Wine is one of the most appealing gifts that can be given to a newly baptised child. When chosen with care, it will appreciate over the years in complexity and value.
St Luke understood that old wine was finer than new wine. However, not all bottles benefit from being kept for 18 or even 25 years.
The dual secret is sourcing wines with high . flavour compounds and phenolics, notably tannins, and then finding a good place for storage.
Red wines made from such grape varieties as Cabernet Sauvignon, Nebbiolo and Syrah (often called Shiraz in the southern hemisphere) are therefore a good choice. For whites, opt for dessert wines, notably Sauternes, Hungarian Tokay and rich Austrian and German wines.
If you are thinking of a red Bordeaux, 2005 was the finest year in the Medoc and Pessac Leognan districts since 1961. This is classic Cabernet Sauvignon. Currently merchants are quoting per dozen bottles in bond (with VAT and excise duty liable later). .
From the Pauillac appellation, Lynch-Bages and Pichon-Longueville-Lalande are stunning. Traditionally the structure of St Estephe ensures the that wine keeps for at least 15 years and in 2005 there will be no difficulty in enjoying them longer — Cos d'Es
tournel and Montrose notably.
For the black grape Nebbiolo, seek a powerful Barolo or Barbaresco from villages of the same name in north-west Italy. Rich, concentrated with pronounced acidity and tannins, these wines mature into stylish reds of delight.
Look particularly for examples from Son Paitin (2001 Barbaresco from Jeroboams), Angelo Gaja and Bruno Giacosa (both from Armit). Bruno Rocca is still not fully appreciated but his Barbaresco Rabaja 2002 shows his dedication — he went through the estate five times to pick only the ripest grapes. It is hauntingly scented (f26.99 from Liberty Wines).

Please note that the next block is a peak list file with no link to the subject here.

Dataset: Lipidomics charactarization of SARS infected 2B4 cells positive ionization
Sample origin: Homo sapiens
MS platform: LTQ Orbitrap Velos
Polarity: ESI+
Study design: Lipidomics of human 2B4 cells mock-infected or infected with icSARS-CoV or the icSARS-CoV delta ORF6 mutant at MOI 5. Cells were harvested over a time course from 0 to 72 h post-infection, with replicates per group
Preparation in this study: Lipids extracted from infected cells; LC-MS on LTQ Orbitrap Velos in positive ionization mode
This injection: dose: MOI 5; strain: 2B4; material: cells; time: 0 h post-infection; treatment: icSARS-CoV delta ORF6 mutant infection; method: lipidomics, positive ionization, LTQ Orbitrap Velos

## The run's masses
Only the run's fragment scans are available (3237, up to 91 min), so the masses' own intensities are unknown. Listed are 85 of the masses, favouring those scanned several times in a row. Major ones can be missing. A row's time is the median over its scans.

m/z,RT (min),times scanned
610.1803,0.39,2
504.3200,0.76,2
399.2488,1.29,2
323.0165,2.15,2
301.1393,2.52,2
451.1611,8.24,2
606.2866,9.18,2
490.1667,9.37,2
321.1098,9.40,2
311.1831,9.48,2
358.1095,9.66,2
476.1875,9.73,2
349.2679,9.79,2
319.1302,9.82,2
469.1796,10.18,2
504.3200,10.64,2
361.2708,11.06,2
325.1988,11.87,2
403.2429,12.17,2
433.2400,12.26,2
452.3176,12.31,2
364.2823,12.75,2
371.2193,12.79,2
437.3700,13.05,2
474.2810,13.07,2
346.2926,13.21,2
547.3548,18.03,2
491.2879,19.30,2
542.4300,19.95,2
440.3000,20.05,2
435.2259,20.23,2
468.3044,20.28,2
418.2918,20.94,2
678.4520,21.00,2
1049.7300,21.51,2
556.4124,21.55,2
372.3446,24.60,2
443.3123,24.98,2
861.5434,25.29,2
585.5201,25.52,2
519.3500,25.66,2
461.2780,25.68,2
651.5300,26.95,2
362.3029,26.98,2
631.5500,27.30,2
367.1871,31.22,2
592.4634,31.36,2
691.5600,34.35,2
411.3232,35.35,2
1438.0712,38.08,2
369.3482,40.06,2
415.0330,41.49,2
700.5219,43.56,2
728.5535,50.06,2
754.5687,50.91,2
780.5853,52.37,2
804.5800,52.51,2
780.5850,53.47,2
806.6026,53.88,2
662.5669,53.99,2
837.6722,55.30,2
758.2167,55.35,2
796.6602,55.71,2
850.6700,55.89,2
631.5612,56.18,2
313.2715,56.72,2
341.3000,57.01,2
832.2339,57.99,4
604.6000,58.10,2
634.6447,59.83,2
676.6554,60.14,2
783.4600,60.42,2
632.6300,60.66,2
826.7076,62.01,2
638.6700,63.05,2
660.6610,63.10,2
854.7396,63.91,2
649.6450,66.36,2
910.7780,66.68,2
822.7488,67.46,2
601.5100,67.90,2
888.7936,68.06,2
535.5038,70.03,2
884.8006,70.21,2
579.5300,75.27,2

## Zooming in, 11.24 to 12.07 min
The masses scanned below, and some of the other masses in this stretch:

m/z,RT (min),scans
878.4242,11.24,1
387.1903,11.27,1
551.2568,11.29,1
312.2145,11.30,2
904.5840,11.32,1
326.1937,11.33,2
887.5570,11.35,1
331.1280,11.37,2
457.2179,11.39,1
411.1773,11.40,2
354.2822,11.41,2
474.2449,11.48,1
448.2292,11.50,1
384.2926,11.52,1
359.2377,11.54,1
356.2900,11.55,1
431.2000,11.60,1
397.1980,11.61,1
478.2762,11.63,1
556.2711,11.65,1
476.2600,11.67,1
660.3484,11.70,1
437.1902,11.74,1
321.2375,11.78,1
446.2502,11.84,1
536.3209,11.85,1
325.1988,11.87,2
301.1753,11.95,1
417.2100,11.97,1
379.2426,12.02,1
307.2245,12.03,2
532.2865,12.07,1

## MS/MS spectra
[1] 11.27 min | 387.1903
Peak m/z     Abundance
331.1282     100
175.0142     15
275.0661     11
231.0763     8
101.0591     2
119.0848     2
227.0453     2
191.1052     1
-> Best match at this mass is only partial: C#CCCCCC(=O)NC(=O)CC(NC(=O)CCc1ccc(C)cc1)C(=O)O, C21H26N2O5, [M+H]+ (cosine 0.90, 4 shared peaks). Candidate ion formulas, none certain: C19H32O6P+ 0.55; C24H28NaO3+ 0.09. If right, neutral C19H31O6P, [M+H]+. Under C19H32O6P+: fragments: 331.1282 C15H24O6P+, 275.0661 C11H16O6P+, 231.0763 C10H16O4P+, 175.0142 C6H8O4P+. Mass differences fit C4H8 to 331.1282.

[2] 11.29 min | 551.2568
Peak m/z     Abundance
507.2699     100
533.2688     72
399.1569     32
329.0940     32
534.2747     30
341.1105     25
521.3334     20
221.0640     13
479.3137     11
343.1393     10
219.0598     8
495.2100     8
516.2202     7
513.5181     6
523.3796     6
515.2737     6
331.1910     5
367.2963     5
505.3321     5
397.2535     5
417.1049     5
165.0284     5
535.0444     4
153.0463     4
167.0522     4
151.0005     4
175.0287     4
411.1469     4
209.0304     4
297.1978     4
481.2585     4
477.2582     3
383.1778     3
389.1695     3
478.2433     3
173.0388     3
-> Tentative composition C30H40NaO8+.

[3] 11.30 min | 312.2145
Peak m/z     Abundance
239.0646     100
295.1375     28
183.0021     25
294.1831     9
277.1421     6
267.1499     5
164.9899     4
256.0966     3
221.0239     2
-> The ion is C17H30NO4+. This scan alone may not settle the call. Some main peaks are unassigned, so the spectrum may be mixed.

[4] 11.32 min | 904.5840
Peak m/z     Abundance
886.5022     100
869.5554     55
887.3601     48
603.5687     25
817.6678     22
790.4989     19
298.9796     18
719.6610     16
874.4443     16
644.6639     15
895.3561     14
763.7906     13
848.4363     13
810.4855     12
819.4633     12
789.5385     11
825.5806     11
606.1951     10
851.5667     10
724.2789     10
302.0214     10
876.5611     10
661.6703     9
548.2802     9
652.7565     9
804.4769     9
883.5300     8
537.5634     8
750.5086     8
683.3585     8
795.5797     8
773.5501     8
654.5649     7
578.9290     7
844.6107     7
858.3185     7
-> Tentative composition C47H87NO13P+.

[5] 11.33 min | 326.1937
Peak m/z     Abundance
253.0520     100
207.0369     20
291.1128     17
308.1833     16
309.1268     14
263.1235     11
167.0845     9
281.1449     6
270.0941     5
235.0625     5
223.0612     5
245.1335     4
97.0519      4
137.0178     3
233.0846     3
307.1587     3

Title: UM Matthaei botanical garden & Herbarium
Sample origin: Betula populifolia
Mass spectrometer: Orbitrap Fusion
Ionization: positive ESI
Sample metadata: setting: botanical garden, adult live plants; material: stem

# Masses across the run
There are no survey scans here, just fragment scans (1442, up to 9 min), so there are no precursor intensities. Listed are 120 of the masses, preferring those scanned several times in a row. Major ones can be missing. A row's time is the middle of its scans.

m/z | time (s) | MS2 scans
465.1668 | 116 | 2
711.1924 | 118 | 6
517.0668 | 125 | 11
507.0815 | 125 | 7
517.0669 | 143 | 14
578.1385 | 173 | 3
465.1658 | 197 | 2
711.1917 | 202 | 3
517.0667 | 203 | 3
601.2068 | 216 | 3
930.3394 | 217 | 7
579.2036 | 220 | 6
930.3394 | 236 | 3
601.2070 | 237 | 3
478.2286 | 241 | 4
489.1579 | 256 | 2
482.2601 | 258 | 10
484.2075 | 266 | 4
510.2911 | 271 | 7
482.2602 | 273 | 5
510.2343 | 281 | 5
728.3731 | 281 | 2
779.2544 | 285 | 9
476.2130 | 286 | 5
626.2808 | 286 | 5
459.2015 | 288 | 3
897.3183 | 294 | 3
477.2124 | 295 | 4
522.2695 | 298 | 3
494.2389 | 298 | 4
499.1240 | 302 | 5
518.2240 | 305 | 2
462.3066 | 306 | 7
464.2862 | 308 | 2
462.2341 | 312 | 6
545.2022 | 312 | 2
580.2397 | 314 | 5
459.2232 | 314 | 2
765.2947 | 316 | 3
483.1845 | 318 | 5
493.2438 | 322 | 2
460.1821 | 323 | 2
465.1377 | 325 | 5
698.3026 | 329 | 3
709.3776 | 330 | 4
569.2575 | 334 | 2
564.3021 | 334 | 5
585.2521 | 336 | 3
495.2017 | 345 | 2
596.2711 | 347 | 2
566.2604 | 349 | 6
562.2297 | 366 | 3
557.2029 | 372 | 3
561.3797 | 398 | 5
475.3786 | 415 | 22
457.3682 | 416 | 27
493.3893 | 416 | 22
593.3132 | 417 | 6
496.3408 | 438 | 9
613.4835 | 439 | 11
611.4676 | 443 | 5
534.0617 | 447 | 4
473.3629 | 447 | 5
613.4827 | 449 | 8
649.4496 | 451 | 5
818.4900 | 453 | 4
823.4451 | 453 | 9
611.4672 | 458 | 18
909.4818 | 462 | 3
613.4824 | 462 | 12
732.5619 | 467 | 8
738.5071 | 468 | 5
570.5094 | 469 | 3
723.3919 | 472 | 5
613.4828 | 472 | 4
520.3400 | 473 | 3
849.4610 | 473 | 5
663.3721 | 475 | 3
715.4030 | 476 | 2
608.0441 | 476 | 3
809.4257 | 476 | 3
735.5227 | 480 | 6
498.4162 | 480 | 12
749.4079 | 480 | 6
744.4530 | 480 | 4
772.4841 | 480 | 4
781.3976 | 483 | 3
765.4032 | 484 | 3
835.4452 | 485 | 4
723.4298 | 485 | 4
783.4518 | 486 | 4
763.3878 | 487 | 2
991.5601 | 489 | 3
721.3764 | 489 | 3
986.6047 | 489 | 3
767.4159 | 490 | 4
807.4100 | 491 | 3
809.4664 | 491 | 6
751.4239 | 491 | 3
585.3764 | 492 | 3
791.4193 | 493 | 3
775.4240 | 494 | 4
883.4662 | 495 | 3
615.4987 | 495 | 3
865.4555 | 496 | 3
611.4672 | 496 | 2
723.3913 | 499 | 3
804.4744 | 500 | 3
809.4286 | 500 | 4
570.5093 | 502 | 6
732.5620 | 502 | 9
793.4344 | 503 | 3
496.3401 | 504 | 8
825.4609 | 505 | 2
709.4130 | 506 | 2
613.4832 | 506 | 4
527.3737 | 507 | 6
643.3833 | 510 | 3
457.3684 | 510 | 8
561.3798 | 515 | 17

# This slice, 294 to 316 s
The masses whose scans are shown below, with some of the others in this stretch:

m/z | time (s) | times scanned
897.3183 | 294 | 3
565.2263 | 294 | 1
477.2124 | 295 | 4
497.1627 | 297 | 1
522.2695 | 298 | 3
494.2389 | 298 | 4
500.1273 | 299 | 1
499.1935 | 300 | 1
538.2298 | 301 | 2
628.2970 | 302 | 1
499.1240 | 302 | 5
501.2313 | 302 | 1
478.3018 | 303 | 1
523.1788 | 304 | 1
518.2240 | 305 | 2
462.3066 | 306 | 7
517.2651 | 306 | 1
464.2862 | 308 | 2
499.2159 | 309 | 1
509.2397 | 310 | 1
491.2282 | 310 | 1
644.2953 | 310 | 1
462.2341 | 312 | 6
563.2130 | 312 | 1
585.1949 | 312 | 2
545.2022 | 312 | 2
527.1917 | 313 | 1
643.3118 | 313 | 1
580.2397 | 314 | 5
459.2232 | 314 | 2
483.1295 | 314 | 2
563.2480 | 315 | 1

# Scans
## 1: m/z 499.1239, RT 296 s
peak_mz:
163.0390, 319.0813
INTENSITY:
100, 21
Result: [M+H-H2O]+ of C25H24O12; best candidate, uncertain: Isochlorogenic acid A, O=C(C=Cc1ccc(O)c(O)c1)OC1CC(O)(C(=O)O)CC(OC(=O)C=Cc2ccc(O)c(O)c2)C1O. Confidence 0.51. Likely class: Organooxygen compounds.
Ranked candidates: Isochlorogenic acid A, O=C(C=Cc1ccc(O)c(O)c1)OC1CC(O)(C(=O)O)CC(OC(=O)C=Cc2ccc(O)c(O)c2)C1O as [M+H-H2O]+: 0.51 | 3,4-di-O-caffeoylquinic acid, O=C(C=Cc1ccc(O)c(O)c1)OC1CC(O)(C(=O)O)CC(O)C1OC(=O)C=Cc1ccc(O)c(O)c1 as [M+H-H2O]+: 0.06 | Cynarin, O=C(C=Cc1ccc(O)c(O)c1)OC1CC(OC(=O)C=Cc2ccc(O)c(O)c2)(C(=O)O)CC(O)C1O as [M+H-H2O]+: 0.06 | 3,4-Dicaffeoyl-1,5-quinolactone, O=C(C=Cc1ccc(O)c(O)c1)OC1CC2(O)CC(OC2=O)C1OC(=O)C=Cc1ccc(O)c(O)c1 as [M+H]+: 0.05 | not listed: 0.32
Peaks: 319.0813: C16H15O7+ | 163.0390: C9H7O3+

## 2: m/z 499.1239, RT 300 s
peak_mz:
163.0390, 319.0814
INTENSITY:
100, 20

Only one Australian wine has the power to keep 18 years plus: Grange from Penfolds. This is almost entirely Syrah, ensuring a spicy full-bodied red of distinction. The 1999 is available from better merchants.
Syrah is the hallmark of the northern Rik:Vie. Cote-Rotie, made on steeply terraced slopes just south of Lyons. The star producers are Guigal, notably his single vineyard wines (La Mouline, La Landonne, La Turque) and Jasmin. Magnums develop slower than bottles and Jasmin's 2004 in this double size is available from Yapp Bros (f55).
Dessert wines can age well. Look for 2001 Sauternes, which is the finest since 1983, from estates such as Climens, Coutet and Rieussec.
While Riesling is currently unfashionable, pick up good value Rheingau district Beer
enauslese, sourced from overripe grapes. Its richness will make a future celebration memorable.
One of the best ranges of wines for specific years is offered by The Antique Wine Company Vintage Port is a marvellous gift for long-term ageing: It is made in strictly limited amounts from grapes grown in the Douro valley. Outstanding years are declared by Portshippers with the wine bottled two to three years after the harvest.
For depth and richness, look for Dow (£39.95 from Tanners), Fonseca, Graham, Taylor and Warre from the 2000 vintage. The 2003 is an attractive, lighter alternative.
Wines from Madeira mature well. A wonderfully dry 1978 vintage Sercial made by Barbeito (£59 from Berry Bros & Rudd) or a sweet and complex 1964 Blandy's Bual (V5 Tanners) will last a further quarter of a century.
When storing, look for a space that is cool (as close to 12 degrees centigrade as possible without fluctuation), dark and with clean air circulating. Place all bottles on their side so that wine stays in contact with the cork, ensuring that it will not contract and let oxygen in.
If you opt for a bonded warehouse, no VAT or excise duty are paid until the wine is eventually withdrawn. Wherever the wine is stored, make sure it is insured at full replacement value — not the original cost.
Conal Gregory is a Master of Wine